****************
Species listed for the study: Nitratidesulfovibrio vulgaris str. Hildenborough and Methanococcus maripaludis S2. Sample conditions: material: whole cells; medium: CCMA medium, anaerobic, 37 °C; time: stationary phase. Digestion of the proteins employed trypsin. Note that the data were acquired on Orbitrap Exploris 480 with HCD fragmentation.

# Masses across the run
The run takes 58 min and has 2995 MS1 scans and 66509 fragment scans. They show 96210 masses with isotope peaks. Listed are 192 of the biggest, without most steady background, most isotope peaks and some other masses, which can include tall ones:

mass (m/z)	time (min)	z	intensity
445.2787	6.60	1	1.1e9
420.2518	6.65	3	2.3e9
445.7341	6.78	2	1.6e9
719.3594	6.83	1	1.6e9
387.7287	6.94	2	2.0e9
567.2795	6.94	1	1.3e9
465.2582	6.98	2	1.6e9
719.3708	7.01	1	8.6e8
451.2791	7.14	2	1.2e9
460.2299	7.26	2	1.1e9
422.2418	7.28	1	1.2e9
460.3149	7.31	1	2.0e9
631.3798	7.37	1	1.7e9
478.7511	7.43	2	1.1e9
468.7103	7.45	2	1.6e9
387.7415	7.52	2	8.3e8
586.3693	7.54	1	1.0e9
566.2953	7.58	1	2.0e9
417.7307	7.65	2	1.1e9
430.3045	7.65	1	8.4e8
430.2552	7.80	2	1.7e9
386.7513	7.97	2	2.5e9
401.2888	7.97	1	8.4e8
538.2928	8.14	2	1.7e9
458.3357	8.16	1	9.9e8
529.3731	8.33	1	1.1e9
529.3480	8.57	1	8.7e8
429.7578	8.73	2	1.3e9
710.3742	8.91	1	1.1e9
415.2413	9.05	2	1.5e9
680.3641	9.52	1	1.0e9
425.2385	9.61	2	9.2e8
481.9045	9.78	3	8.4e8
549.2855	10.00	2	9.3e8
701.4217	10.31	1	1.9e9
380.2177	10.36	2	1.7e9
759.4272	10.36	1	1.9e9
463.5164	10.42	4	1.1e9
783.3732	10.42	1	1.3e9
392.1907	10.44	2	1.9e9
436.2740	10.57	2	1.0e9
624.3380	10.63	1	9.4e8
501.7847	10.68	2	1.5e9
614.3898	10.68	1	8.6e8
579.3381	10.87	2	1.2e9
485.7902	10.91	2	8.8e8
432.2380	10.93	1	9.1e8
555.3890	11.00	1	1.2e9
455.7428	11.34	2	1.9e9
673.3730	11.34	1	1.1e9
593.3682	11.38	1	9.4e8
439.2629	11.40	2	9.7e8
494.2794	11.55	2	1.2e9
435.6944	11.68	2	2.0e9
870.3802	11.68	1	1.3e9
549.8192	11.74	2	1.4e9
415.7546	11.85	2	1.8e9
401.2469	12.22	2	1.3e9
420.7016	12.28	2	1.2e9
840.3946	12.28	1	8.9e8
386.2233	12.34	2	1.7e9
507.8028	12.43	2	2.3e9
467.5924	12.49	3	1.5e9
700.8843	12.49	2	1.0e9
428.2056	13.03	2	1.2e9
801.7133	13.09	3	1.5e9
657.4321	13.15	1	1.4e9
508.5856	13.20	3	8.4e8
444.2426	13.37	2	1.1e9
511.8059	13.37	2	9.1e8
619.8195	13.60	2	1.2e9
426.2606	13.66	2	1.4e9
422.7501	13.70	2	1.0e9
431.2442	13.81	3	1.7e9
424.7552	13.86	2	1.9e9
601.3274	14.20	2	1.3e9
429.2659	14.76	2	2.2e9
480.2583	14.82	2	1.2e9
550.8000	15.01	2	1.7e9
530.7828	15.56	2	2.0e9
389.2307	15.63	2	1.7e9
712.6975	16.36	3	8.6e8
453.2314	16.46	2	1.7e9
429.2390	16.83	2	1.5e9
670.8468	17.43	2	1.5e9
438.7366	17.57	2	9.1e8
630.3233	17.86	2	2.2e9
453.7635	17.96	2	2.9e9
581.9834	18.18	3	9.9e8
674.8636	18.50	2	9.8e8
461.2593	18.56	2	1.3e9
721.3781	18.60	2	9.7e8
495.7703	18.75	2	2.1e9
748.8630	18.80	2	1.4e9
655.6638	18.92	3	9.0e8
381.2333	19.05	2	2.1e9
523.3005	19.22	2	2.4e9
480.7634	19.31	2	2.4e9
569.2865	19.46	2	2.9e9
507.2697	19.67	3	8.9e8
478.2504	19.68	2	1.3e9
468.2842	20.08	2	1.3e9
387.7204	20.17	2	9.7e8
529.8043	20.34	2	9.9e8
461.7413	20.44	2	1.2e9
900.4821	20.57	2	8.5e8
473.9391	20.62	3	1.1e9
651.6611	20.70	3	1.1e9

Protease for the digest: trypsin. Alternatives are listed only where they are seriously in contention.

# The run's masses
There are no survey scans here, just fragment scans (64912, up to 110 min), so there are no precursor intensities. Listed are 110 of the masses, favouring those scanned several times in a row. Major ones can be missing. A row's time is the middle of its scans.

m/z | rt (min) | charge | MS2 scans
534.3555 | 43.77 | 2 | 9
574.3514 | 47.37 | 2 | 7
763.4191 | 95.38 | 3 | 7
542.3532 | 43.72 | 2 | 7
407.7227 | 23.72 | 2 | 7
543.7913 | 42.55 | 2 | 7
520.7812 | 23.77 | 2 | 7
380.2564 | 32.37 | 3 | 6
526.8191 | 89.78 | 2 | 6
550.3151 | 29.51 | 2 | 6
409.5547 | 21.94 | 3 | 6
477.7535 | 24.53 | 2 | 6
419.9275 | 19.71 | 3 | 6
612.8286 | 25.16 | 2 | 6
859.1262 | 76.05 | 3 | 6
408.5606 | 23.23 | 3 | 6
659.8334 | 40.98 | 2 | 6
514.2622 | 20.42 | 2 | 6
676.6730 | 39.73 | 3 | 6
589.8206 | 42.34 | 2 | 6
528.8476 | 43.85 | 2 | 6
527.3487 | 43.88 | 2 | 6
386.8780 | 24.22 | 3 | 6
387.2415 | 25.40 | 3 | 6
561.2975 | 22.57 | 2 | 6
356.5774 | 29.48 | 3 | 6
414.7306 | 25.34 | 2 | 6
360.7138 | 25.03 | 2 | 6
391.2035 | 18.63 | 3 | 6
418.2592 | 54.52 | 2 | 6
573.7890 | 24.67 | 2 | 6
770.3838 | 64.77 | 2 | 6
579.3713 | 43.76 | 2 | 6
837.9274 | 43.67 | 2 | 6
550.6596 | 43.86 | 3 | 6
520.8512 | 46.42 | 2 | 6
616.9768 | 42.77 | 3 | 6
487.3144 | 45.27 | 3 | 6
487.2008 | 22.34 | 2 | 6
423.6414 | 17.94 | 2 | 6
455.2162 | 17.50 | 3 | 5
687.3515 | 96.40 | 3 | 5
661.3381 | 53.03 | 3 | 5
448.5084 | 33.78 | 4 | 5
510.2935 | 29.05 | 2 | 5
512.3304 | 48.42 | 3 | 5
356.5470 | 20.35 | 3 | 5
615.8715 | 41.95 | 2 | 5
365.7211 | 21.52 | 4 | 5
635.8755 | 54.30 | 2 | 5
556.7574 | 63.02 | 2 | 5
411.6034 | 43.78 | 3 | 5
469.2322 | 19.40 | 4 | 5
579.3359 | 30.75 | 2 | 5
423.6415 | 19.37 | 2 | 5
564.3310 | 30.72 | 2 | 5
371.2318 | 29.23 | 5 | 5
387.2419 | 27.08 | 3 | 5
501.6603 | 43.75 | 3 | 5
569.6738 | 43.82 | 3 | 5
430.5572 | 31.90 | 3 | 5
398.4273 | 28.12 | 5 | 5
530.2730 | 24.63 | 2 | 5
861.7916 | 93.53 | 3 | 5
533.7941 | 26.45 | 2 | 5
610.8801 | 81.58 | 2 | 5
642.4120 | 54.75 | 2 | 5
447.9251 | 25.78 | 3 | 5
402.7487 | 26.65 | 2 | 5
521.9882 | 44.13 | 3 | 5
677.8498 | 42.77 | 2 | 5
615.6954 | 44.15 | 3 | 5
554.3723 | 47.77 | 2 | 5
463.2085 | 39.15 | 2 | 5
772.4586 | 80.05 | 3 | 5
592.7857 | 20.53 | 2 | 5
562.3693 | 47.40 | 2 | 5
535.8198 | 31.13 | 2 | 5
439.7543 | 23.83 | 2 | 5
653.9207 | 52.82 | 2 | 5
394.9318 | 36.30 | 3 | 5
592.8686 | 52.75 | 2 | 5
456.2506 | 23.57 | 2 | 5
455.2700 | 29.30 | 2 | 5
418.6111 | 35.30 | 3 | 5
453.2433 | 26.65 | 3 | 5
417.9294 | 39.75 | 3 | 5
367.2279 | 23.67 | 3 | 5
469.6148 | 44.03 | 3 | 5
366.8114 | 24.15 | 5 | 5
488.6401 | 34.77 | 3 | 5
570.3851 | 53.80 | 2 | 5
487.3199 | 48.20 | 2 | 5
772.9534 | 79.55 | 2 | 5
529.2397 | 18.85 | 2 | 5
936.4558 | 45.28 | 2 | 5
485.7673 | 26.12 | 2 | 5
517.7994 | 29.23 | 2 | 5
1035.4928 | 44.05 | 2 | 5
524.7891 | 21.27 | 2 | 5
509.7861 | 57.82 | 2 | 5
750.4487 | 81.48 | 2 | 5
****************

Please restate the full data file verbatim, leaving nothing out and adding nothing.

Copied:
Species listed for the study: Nitratidesulfovibrio vulgaris str. Hildenborough and Methanococcus maripaludis S2. Sample conditions: material: whole cells; medium: CCMA medium, anaerobic, 37 °C; time: stationary phase. Digestion of the proteins employed trypsin. Note that the data were acquired on Orbitrap Exploris 480 with HCD fragmentation.

# Masses across the run
The run takes 58 min and has 2995 MS1 scans and 66509 fragment scans. They show 96210 masses with isotope peaks. Listed are 192 of the biggest, without most steady background, most isotope peaks and some other masses, which can include tall ones:

mass (m/z)	time (min)	z	intensity
445.2787	6.60	1	1.1e9
420.2518	6.65	3	2.3e9
445.7341	6.78	2	1.6e9
719.3594	6.83	1	1.6e9
387.7287	6.94	2	2.0e9
567.2795	6.94	1	1.3e9
465.2582	6.98	2	1.6e9
719.3708	7.01	1	8.6e8
451.2791	7.14	2	1.2e9
460.2299	7.26	2	1.1e9
422.2418	7.28	1	1.2e9
460.3149	7.31	1	2.0e9
631.3798	7.37	1	1.7e9
478.7511	7.43	2	1.1e9
468.7103	7.45	2	1.6e9
387.7415	7.52	2	8.3e8
586.3693	7.54	1	1.0e9
566.2953	7.58	1	2.0e9
417.7307	7.65	2	1.1e9
430.3045	7.65	1	8.4e8
430.2552	7.80	2	1.7e9
386.7513	7.97	2	2.5e9
401.2888	7.97	1	8.4e8
538.2928	8.14	2	1.7e9
458.3357	8.16	1	9.9e8
529.3731	8.33	1	1.1e9
529.3480	8.57	1	8.7e8
429.7578	8.73	2	1.3e9
710.3742	8.91	1	1.1e9
415.2413	9.05	2	1.5e9
680.3641	9.52	1	1.0e9
425.2385	9.61	2	9.2e8
481.9045	9.78	3	8.4e8
549.2855	10.00	2	9.3e8
701.4217	10.31	1	1.9e9
380.2177	10.36	2	1.7e9
759.4272	10.36	1	1.9e9
463.5164	10.42	4	1.1e9
783.3732	10.42	1	1.3e9
392.1907	10.44	2	1.9e9
436.2740	10.57	2	1.0e9
624.3380	10.63	1	9.4e8
501.7847	10.68	2	1.5e9
614.3898	10.68	1	8.6e8
579.3381	10.87	2	1.2e9
485.7902	10.91	2	8.8e8
432.2380	10.93	1	9.1e8
555.3890	11.00	1	1.2e9
455.7428	11.34	2	1.9e9
673.3730	11.34	1	1.1e9
593.3682	11.38	1	9.4e8
439.2629	11.40	2	9.7e8
494.2794	11.55	2	1.2e9
435.6944	11.68	2	2.0e9
870.3802	11.68	1	1.3e9
549.8192	11.74	2	1.4e9
415.7546	11.85	2	1.8e9
401.2469	12.22	2	1.3e9
420.7016	12.28	2	1.2e9
840.3946	12.28	1	8.9e8
386.2233	12.34	2	1.7e9
507.8028	12.43	2	2.3e9
467.5924	12.49	3	1.5e9
700.8843	12.49	2	1.0e9
428.2056	13.03	2	1.2e9
801.7133	13.09	3	1.5e9
657.4321	13.15	1	1.4e9
508.5856	13.20	3	8.4e8
444.2426	13.37	2	1.1e9
511.8059	13.37	2	9.1e8
619.8195	13.60	2	1.2e9
426.2606	13.66	2	1.4e9
422.7501	13.70	2	1.0e9
431.2442	13.81	3	1.7e9
424.7552	13.86	2	1.9e9
601.3274	14.20	2	1.3e9
429.2659	14.76	2	2.2e9
480.2583	14.82	2	1.2e9
550.8000	15.01	2	1.7e9
530.7828	15.56	2	2.0e9
389.2307	15.63	2	1.7e9
712.6975	16.36	3	8.6e8
453.2314	16.46	2	1.7e9
429.2390	16.83	2	1.5e9
670.8468	17.43	2	1.5e9
438.7366	17.57	2	9.1e8
630.3233	17.86	2	2.2e9
453.7635	17.96	2	2.9e9
581.9834	18.18	3	9.9e8
674.8636	18.50	2	9.8e8
461.2593	18.56	2	1.3e9
721.3781	18.60	2	9.7e8
495.7703	18.75	2	2.1e9
748.8630	18.80	2	1.4e9
655.6638	18.92	3	9.0e8
381.2333	19.05	2	2.1e9
523.3005	19.22	2	2.4e9
480.7634	19.31	2	2.4e9
569.2865	19.46	2	2.9e9
507.2697	19.67	3	8.9e8
478.2504	19.68	2	1.3e9
468.2842	20.08	2	1.3e9
387.7204	20.17	2	9.7e8
529.8043	20.34	2	9.9e8
461.7413	20.44	2	1.2e9
900.4821	20.57	2	8.5e8
473.9391	20.62	3	1.1e9
651.6611	20.70	3	1.1e9

Protease for the digest: trypsin. Alternatives are listed only where they are seriously in contention.

# The run's masses
There are no survey scans here, just fragment scans (64912, up to 110 min), so there are no precursor intensities. Listed are 110 of the masses, favouring those scanned several times in a row. Major ones can be missing. A row's time is the middle of its scans.

m/z | rt (min) | charge | MS2 scans
534.3555 | 43.77 | 2 | 9
574.3514 | 47.37 | 2 | 7
763.4191 | 95.38 | 3 | 7
542.3532 | 43.72 | 2 | 7
407.7227 | 23.72 | 2 | 7
543.7913 | 42.55 | 2 | 7
520.7812 | 23.77 | 2 | 7
380.2564 | 32.37 | 3 | 6
526.8191 | 89.78 | 2 | 6
550.3151 | 29.51 | 2 | 6
409.5547 | 21.94 | 3 | 6
477.7535 | 24.53 | 2 | 6
419.9275 | 19.71 | 3 | 6
612.8286 | 25.16 | 2 | 6
859.1262 | 76.05 | 3 | 6
408.5606 | 23.23 | 3 | 6
659.8334 | 40.98 | 2 | 6
514.2622 | 20.42 | 2 | 6
676.6730 | 39.73 | 3 | 6
589.8206 | 42.34 | 2 | 6
528.8476 | 43.85 | 2 | 6
527.3487 | 43.88 | 2 | 6
386.8780 | 24.22 | 3 | 6
387.2415 | 25.40 | 3 | 6
561.2975 | 22.57 | 2 | 6
356.5774 | 29.48 | 3 | 6
414.7306 | 25.34 | 2 | 6
360.7138 | 25.03 | 2 | 6
391.2035 | 18.63 | 3 | 6
418.2592 | 54.52 | 2 | 6
573.7890 | 24.67 | 2 | 6
770.3838 | 64.77 | 2 | 6
579.3713 | 43.76 | 2 | 6
837.9274 | 43.67 | 2 | 6
550.6596 | 43.86 | 3 | 6
520.8512 | 46.42 | 2 | 6
616.9768 | 42.77 | 3 | 6
487.3144 | 45.27 | 3 | 6
487.2008 | 22.34 | 2 | 6
423.6414 | 17.94 | 2 | 6
455.2162 | 17.50 | 3 | 5
687.3515 | 96.40 | 3 | 5
661.3381 | 53.03 | 3 | 5
448.5084 | 33.78 | 4 | 5
510.2935 | 29.05 | 2 | 5
512.3304 | 48.42 | 3 | 5
356.5470 | 20.35 | 3 | 5
615.8715 | 41.95 | 2 | 5
365.7211 | 21.52 | 4 | 5
635.8755 | 54.30 | 2 | 5
556.7574 | 63.02 | 2 | 5
411.6034 | 43.78 | 3 | 5
469.2322 | 19.40 | 4 | 5
579.3359 | 30.75 | 2 | 5
423.6415 | 19.37 | 2 | 5
564.3310 | 30.72 | 2 | 5
371.2318 | 29.23 | 5 | 5
387.2419 | 27.08 | 3 | 5
501.6603 | 43.75 | 3 | 5
569.6738 | 43.82 | 3 | 5
430.5572 | 31.90 | 3 | 5
398.4273 | 28.12 | 5 | 5
530.2730 | 24.63 | 2 | 5
861.7916 | 93.53 | 3 | 5
533.7941 | 26.45 | 2 | 5
610.8801 | 81.58 | 2 | 5
642.4120 | 54.75 | 2 | 5
447.9251 | 25.78 | 3 | 5
402.7487 | 26.65 | 2 | 5
521.9882 | 44.13 | 3 | 5
677.8498 | 42.77 | 2 | 5
615.6954 | 44.15 | 3 | 5
554.3723 | 47.77 | 2 | 5
463.2085 | 39.15 | 2 | 5
772.4586 | 80.05 | 3 | 5
592.7857 | 20.53 | 2 | 5
562.3693 | 47.40 | 2 | 5
535.8198 | 31.13 | 2 | 5
439.7543 | 23.83 | 2 | 5
653.9207 | 52.82 | 2 | 5
394.9318 | 36.30 | 3 | 5
592.8686 | 52.75 | 2 | 5
456.2506 | 23.57 | 2 | 5
455.2700 | 29.30 | 2 | 5
418.6111 | 35.30 | 3 | 5
453.2433 | 26.65 | 3 | 5
417.9294 | 39.75 | 3 | 5
367.2279 | 23.67 | 3 | 5
469.6148 | 44.03 | 3 | 5
366.8114 | 24.15 | 5 | 5
488.6401 | 34.77 | 3 | 5
570.3851 | 53.80 | 2 | 5
487.3199 | 48.20 | 2 | 5
772.9534 | 79.55 | 2 | 5
529.2397 | 18.85 | 2 | 5
936.4558 | 45.28 | 2 | 5
485.7673 | 26.12 | 2 | 5
517.7994 | 29.23 | 2 | 5
1035.4928 | 44.05 | 2 | 5
524.7891 | 21.27 | 2 | 5
509.7861 | 57.82 | 2 | 5
750.4487 | 81.48 | 2 | 5